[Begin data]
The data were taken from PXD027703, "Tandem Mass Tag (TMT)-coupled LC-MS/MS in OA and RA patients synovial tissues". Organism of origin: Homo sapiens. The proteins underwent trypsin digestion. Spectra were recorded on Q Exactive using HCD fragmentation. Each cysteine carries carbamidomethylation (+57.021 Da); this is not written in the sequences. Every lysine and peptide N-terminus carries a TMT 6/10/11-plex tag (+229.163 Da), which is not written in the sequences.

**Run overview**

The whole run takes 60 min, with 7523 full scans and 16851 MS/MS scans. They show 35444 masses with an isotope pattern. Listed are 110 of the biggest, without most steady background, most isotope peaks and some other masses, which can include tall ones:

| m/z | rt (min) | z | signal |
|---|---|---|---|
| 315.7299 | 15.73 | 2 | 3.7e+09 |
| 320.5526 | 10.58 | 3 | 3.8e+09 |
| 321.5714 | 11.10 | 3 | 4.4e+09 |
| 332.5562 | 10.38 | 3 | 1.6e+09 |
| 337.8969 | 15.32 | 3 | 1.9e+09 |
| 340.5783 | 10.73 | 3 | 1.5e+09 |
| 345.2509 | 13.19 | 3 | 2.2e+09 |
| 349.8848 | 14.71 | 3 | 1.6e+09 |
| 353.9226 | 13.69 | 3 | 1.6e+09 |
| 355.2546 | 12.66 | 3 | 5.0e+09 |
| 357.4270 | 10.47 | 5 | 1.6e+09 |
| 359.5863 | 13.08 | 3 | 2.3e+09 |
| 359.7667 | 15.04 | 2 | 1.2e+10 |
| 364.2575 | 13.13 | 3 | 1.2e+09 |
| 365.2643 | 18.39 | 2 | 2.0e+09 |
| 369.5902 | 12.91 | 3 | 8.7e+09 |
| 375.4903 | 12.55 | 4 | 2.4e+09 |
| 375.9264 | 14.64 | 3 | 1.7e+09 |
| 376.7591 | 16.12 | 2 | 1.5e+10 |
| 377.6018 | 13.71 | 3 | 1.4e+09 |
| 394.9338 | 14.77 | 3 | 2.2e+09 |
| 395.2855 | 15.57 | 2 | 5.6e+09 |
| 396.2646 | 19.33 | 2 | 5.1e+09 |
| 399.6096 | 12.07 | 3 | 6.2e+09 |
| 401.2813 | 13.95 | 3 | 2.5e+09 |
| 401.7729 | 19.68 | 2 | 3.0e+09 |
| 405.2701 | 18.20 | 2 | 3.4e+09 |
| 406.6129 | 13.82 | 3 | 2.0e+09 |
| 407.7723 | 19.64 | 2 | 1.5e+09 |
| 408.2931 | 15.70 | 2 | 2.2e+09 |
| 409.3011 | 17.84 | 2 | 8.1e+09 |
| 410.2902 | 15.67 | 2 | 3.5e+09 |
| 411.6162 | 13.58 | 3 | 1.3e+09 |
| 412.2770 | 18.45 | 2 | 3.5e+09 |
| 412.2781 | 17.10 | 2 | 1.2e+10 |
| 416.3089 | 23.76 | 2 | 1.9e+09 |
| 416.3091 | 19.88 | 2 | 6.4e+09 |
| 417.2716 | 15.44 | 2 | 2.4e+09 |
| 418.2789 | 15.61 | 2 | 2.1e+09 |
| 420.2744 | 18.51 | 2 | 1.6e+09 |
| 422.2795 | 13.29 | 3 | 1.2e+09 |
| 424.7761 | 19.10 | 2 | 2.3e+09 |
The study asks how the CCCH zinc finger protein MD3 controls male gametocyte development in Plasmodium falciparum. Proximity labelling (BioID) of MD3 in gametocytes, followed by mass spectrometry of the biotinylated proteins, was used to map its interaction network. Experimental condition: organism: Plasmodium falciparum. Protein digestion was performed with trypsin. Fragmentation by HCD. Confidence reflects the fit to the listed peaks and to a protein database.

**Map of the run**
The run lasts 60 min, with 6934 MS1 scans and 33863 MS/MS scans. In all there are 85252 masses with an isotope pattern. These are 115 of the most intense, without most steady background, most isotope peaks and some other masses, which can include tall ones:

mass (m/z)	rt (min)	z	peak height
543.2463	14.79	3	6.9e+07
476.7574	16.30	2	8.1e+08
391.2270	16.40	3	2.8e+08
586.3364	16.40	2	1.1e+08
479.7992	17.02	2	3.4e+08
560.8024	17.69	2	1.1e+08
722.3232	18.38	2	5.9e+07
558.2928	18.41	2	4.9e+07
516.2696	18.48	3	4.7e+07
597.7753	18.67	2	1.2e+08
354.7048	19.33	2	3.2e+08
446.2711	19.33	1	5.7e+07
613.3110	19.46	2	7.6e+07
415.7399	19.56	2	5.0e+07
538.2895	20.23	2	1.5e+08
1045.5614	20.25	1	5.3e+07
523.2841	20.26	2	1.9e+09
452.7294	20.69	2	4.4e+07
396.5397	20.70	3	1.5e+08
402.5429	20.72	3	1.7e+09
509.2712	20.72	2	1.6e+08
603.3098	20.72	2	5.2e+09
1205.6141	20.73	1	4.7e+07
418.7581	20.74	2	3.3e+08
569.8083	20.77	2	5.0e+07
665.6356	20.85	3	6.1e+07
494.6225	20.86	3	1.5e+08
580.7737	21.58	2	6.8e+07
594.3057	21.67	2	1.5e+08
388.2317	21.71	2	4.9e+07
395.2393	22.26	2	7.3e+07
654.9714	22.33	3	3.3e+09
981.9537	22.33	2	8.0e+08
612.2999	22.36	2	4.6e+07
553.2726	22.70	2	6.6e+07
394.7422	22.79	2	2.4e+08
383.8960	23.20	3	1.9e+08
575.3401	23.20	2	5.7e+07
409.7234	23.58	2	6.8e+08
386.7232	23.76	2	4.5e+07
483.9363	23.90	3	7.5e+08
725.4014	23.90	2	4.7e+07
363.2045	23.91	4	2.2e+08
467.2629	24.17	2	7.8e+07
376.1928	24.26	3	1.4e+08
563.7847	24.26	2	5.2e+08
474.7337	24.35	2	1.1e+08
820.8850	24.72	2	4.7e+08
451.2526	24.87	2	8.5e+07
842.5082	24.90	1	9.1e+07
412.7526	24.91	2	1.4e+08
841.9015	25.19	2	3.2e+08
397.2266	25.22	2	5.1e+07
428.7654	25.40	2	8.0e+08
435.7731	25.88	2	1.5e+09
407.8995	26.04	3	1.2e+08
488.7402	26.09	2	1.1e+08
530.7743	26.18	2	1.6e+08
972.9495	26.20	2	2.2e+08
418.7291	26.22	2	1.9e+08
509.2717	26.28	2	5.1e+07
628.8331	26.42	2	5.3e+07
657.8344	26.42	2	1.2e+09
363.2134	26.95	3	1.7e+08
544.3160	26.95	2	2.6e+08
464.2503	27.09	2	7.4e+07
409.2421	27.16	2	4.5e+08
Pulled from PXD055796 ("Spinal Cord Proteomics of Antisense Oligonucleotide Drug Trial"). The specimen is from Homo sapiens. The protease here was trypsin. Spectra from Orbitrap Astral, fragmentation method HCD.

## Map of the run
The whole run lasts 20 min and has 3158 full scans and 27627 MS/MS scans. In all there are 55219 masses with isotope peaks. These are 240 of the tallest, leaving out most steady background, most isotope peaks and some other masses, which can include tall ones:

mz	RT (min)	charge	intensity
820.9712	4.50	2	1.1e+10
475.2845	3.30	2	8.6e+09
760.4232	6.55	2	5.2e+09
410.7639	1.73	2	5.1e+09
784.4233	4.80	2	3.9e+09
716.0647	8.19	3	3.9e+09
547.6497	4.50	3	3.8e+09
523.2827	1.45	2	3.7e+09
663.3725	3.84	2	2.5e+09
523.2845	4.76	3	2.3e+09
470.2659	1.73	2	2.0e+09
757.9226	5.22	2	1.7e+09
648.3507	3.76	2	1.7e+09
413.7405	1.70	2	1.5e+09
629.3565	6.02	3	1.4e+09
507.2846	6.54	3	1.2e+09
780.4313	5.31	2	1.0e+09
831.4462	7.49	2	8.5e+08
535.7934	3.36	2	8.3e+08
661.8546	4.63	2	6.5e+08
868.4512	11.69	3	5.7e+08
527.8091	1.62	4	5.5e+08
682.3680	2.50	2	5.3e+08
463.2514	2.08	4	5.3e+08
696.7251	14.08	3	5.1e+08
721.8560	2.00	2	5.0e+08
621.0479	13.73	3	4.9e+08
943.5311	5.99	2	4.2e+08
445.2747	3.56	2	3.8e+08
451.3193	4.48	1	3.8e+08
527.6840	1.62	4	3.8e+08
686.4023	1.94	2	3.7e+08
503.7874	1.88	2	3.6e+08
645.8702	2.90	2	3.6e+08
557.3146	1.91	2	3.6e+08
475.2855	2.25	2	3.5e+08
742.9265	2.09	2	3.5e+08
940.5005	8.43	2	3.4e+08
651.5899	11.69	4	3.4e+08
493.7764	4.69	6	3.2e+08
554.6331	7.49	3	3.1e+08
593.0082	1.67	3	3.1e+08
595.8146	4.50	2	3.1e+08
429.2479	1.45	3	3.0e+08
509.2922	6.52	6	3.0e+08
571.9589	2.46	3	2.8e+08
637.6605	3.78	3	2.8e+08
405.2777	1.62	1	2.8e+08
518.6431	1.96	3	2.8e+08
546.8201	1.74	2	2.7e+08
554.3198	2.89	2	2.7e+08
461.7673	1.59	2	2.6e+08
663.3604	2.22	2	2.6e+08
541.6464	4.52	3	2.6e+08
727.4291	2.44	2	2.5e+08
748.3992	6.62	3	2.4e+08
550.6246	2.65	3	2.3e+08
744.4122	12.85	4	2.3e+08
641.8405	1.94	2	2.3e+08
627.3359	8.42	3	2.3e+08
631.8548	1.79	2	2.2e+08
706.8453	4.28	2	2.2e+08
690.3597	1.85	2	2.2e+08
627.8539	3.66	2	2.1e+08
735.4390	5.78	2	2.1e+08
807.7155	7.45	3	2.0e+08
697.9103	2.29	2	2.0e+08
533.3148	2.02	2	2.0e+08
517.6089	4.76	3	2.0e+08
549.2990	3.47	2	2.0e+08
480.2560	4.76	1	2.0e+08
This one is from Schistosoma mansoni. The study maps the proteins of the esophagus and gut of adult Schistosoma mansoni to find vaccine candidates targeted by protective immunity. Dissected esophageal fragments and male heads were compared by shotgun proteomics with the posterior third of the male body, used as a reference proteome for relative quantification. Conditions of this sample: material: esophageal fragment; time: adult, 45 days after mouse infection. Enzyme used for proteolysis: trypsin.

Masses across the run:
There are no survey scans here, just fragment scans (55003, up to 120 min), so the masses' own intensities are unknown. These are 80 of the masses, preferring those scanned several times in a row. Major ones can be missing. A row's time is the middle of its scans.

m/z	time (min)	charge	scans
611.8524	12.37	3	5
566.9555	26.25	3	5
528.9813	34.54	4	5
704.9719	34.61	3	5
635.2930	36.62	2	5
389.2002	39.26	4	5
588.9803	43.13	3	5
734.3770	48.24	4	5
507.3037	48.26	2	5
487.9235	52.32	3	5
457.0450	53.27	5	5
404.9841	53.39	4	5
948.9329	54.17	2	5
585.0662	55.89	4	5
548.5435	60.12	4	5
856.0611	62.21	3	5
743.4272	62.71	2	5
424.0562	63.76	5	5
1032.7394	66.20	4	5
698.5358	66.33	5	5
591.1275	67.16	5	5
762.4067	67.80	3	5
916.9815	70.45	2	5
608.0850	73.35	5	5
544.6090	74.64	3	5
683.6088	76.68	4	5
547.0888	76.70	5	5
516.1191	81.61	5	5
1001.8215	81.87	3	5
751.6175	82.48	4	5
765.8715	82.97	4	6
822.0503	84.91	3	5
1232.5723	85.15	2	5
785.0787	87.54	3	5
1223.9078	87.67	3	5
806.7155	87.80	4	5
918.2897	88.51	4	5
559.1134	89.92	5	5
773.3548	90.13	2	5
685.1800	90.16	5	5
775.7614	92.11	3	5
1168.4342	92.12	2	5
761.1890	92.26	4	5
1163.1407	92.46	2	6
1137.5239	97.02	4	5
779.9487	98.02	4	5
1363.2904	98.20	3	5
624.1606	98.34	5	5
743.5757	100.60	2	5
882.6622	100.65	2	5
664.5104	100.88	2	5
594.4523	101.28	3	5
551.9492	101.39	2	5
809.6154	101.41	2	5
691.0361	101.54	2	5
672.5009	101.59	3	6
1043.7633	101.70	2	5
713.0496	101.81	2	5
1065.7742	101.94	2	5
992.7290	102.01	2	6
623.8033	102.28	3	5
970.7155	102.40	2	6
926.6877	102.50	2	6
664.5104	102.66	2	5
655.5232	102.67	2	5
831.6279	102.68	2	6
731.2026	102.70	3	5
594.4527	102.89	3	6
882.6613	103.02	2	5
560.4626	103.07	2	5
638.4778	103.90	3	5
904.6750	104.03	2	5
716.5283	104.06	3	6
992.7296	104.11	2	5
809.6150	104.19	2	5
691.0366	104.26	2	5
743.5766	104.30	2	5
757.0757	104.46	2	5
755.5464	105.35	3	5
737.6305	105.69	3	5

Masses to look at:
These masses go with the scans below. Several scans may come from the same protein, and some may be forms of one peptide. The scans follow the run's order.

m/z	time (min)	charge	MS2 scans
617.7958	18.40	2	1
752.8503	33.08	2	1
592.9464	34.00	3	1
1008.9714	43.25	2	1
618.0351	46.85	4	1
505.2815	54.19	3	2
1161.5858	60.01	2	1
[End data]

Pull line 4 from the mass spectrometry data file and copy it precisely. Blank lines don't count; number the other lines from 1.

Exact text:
| m/z | rt (min) | z | signal |